Solution:when importing data, we use att14 as a label and must, therefore, beimported as a polynomial type.

Thedata is wholesomely numeric, and we split the data into two distinctgroups. Thus, the most appropriate classification algorithm to use isnaïve Bayesian and Support vector machine.

Thedata set contains a number of 270 examples that have14 attributes.

Thedata set contains 270 examples with 14 attributes.

Table2.2.1 Heart disease.csv metadata

Att14represents the diagnosis for heart disease, 1 for no and 2 for yes


Asimple solution is prevalent and almost obvious for the currentclassification problem. The attributes we use should work withcategorical attributes (heart disease = yes, or no), in our caseAtt14 is either 1 or 2, and we can, therefore, fully categorize allour data as either one of the two. This subjective classificationresults in loss of data the alternative is use of more rigorousprobability density function values, for each of the two outcomes, weestimate the probability density function value at decision points.

Withthis basic idea in mind, two classification algorithms were chosen tomeet this criterion naïve Bayes as a Generative model and Supportvector machines (SVM) as a Discriminative model

NaïveBayes are a class probabilistic classifiers which can give aprobability distribution given a sample input over a set of classes.


Wefirst retrieve the sample data that the algorithm will learn. Next weconnect the output of the retrieved data to select attribute operatorthat will carry out selection of two attributes to be used to give aprobabilistic distribution. The two selected attributes and the labelare then connected to the naïve Bayes operator which will thengenerate the distribution. We apply the model and generate aperformance static table of the operation.

Figure2.2.1 Setupfor Naïve Bayes training

Figure2.2.2 Setupfor SVM training

Setupfor SVM learner.


Table2.2.1 Performance indicators for Naïve Bayes

Table2.2.2 Performance indicators for SVM

Fromthe performance statistics, the Naïve Bayes has better accuracy, butlow precision for predicting the probability of diagnosis 2. The SVMhowever is better at predicting the probability of getting a yesdiagnosis for heart disease but this compromises on the accuracy ofthe algorithm.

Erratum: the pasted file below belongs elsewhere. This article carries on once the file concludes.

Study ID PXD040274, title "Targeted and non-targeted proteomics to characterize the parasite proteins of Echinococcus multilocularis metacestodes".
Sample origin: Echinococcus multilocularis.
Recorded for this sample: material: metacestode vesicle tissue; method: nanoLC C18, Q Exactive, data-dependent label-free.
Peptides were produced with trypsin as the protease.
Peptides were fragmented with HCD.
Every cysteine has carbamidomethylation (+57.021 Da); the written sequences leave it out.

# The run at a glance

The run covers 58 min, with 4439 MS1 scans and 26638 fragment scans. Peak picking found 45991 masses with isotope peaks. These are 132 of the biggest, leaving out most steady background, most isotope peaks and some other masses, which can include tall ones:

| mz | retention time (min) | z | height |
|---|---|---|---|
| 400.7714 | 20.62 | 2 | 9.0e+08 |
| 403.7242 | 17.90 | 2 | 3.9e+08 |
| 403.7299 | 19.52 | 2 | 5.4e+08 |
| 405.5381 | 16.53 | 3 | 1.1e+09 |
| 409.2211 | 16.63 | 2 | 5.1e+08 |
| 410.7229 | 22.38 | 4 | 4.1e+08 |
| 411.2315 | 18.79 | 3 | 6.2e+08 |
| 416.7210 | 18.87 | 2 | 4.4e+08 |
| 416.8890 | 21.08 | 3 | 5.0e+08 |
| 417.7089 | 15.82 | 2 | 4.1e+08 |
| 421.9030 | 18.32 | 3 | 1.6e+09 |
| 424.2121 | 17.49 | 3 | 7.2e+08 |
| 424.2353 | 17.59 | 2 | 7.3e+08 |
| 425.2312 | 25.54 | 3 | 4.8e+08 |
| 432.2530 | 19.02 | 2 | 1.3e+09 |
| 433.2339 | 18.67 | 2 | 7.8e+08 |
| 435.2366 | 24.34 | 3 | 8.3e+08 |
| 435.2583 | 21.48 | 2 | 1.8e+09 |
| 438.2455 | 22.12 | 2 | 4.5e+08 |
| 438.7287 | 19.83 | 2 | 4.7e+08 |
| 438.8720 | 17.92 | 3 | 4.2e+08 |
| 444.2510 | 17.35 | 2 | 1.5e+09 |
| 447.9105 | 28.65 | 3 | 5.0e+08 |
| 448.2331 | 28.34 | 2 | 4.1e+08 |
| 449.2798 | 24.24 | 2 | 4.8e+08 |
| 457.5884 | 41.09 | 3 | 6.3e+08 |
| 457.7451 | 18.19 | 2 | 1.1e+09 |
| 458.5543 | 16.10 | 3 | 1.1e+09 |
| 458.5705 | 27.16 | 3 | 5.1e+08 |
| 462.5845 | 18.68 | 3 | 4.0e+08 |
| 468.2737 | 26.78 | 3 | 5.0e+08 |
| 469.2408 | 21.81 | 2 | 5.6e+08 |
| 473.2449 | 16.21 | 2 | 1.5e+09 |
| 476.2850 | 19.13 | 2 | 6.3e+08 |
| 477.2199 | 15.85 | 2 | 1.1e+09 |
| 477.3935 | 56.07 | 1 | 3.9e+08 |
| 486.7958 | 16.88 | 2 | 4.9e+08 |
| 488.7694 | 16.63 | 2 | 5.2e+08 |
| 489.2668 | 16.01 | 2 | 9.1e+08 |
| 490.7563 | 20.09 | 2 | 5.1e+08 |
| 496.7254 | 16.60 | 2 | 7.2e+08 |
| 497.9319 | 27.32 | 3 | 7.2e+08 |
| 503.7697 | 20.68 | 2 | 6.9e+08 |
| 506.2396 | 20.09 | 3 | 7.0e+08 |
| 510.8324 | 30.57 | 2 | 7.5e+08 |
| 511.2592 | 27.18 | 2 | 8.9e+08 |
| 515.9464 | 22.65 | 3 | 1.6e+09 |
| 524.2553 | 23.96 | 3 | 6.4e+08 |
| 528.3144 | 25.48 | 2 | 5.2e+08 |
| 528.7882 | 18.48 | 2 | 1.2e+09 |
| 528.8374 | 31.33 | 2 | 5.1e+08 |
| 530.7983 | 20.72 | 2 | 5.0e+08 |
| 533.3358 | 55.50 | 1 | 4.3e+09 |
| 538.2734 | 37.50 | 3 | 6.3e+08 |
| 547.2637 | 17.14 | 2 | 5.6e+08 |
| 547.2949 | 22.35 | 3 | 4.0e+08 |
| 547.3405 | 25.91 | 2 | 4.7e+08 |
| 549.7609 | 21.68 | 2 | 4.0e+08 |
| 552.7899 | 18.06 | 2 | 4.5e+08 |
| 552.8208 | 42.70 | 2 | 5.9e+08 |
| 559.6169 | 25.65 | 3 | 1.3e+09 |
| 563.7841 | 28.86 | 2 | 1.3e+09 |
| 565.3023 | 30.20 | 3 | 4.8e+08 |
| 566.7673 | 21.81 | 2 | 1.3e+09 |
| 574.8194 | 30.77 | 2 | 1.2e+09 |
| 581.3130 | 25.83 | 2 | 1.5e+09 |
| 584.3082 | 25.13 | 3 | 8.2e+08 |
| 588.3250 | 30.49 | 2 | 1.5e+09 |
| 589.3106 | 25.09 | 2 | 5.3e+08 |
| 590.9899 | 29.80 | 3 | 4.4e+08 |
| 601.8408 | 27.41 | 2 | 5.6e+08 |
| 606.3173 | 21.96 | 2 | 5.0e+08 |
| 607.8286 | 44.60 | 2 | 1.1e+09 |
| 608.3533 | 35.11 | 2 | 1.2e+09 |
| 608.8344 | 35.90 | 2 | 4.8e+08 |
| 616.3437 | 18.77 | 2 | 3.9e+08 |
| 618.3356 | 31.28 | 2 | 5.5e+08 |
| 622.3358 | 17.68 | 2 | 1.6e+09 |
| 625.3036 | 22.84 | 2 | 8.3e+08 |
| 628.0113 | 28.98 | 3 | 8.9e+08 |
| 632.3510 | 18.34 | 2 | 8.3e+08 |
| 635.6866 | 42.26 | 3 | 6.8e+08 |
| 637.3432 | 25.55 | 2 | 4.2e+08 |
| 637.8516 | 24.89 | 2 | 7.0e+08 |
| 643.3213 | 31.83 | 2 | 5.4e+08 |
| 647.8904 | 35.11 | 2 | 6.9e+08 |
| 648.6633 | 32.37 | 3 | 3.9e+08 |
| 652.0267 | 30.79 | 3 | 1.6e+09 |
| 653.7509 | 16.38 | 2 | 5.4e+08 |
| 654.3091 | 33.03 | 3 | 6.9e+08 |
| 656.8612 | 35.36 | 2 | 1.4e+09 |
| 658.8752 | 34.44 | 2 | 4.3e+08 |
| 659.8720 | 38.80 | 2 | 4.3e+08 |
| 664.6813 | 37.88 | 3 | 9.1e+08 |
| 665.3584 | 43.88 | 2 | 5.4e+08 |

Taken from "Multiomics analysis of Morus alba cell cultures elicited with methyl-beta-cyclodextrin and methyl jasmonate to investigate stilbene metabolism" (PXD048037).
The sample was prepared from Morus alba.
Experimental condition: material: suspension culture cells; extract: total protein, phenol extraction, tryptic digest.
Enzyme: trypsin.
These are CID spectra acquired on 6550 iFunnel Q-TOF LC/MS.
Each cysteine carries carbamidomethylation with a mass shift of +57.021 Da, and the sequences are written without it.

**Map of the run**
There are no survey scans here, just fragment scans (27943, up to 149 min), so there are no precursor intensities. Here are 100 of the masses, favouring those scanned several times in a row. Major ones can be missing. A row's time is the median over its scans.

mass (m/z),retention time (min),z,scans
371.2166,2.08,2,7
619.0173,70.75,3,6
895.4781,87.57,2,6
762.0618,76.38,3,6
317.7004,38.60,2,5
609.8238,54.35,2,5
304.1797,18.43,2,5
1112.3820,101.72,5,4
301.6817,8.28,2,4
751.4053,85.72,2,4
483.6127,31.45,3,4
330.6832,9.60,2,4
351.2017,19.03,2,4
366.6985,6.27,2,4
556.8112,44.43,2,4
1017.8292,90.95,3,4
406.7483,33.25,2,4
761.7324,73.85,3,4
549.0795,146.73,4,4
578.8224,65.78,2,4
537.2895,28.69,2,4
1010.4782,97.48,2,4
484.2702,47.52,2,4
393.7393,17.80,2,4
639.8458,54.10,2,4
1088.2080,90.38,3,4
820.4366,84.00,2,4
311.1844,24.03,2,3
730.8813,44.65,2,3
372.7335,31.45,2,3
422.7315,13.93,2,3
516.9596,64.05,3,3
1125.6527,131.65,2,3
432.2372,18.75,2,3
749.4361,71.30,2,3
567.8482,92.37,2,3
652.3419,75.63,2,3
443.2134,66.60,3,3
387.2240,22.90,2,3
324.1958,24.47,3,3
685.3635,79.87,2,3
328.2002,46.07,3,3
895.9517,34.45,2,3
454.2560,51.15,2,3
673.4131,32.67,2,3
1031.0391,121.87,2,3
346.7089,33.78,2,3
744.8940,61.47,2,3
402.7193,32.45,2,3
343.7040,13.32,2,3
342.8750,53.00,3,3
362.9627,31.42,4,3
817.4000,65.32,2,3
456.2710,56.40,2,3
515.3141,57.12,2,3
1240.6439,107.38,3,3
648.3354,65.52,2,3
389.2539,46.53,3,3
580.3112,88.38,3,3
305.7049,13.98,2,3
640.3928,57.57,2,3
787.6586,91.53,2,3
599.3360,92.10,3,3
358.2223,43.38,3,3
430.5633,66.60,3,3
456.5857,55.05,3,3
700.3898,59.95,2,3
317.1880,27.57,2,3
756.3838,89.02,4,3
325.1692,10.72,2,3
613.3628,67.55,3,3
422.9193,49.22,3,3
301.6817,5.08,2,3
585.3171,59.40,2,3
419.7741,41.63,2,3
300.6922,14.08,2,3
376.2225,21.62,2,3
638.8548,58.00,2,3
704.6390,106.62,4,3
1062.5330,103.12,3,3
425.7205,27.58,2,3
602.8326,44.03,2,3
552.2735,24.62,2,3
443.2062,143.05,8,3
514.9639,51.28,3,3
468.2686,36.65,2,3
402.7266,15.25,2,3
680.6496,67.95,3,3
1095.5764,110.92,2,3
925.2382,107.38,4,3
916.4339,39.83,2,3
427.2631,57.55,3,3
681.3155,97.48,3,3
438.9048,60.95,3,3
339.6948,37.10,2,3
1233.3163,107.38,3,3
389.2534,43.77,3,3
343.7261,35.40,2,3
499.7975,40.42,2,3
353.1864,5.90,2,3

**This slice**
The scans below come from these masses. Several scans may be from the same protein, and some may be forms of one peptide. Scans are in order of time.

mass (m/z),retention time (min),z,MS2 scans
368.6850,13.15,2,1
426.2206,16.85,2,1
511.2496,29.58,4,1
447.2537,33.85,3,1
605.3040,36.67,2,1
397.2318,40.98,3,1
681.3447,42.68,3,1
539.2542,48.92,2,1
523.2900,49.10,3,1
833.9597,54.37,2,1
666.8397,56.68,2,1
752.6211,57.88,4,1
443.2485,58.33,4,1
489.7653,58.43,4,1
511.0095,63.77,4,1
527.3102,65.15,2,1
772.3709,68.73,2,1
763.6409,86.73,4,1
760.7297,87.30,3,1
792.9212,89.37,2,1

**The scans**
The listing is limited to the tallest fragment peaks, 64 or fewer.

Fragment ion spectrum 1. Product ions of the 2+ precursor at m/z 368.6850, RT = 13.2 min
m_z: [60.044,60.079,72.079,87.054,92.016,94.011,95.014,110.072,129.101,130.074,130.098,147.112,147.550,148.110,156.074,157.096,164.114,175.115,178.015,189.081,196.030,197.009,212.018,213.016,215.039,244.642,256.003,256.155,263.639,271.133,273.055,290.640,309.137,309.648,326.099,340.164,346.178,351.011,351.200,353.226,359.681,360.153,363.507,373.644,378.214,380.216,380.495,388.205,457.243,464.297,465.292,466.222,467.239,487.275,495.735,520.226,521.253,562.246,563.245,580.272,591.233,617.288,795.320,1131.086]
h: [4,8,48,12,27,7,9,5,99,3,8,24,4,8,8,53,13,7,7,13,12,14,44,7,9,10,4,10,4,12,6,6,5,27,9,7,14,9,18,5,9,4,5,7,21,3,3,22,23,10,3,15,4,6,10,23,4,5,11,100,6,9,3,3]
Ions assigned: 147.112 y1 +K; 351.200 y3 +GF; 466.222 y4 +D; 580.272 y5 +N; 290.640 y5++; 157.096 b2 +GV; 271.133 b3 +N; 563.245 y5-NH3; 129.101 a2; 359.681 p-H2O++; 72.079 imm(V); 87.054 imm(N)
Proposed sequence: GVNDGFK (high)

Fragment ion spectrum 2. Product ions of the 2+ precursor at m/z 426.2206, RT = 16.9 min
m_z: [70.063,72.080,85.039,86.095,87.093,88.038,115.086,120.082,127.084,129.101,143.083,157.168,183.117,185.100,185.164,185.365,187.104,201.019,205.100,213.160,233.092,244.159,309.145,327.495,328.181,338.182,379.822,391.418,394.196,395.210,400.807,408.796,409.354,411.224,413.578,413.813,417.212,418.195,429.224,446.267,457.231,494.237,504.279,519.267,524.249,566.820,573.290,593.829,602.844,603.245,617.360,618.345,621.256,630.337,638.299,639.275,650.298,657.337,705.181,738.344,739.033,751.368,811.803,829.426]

Figure2.2.3 Naïve Bayes graph displaying probability of heart disease withreference to age

Thegraph shows the probability of diagnosis 2(heart disease = yes) ishigher than that of diagnosis 1(heart diseases = no) with olderpeople from age 52 onwards.

2.3Skeletal measurements.csvDatasetand definition.

Thedata set comprises of five hundred and seven (507) examples each withtwelve (12) regular attributes and one (1) special attribute genderwhose role is to act as a label. The attributes are as indicated intable 2.3.1 bellow.

Eachrow in the dataset represents a person and each of the twelve regularrepresents a characteristic, in our case the measurement values oftheir specific attributes.

Inthis exercise, we will attempt to classify members of a class basedon their gender 1 for female and 0 for a male person. With thisinformation, we will generate patterns that can be used to predict aperson’s gender based on their skeletal measurements.

Table2.3.1 metadata for skeletalmeasurements.csv

Fromthe metadata provided two classification algorithms were chosen tolearn the patterns in the dataset, neural networks and ruleinduction.


Justlike in setup 2.1 Risk.csv, we setup the training to have two mainoperations on the data except in this case we use across/X-validation operator. We first retrieve the data then connectit to the validator port. The cross validator is a nested operatorand has two sub-processes for training and testing the dataset. Themain setup for the training is as shown in figure 2.3.1.

Figure2.3.1The main setup process.

2.3.aNeural Network training

Togenerate a neural-network we must first add a neural network learnerto the cross-validation training sub-process. We then apply the modeland measure performance based on this operation to the data.

Aneural network is a three layer architecture made up of a singleinput layer that corresponds to a certain number of input variables,another sinlge output layer that corresponds to the number ofpossible outcomes and any hidden layer(s) in between. A typical setupmay have more than one hidden layer of different sizes , this howeveris a compromise on the performance of the training. We repeat theexperiment with different changes in the configuration. For bothexperiments it was observed that optimal performance is obtained withthe number of cross validations4 between 9 and 12, any higher orlower the performance decreased. The learning rate3 controls the stepsize when weights are iteratively adjusted and determines how fastthe network learns. A higher learning rate also increases the chancesthat the neurons will overshoot contributing to network instability.

2.3.2Sub-process setup for neural-network training.

Weuse one hidden layer of size -1, this means the layer is determinedusing heuristic for best performance.

2.3.bRule induction training

Thesetup is the same as 2.3.a above, but the neural-network operator isreplaced by rule-induction operator. Rule induction method was usedto verify the results obtained in 2.3.a above. From the experiment itwas observed that both learners performed relatively well , bothobtaining an accuracy of above 90%.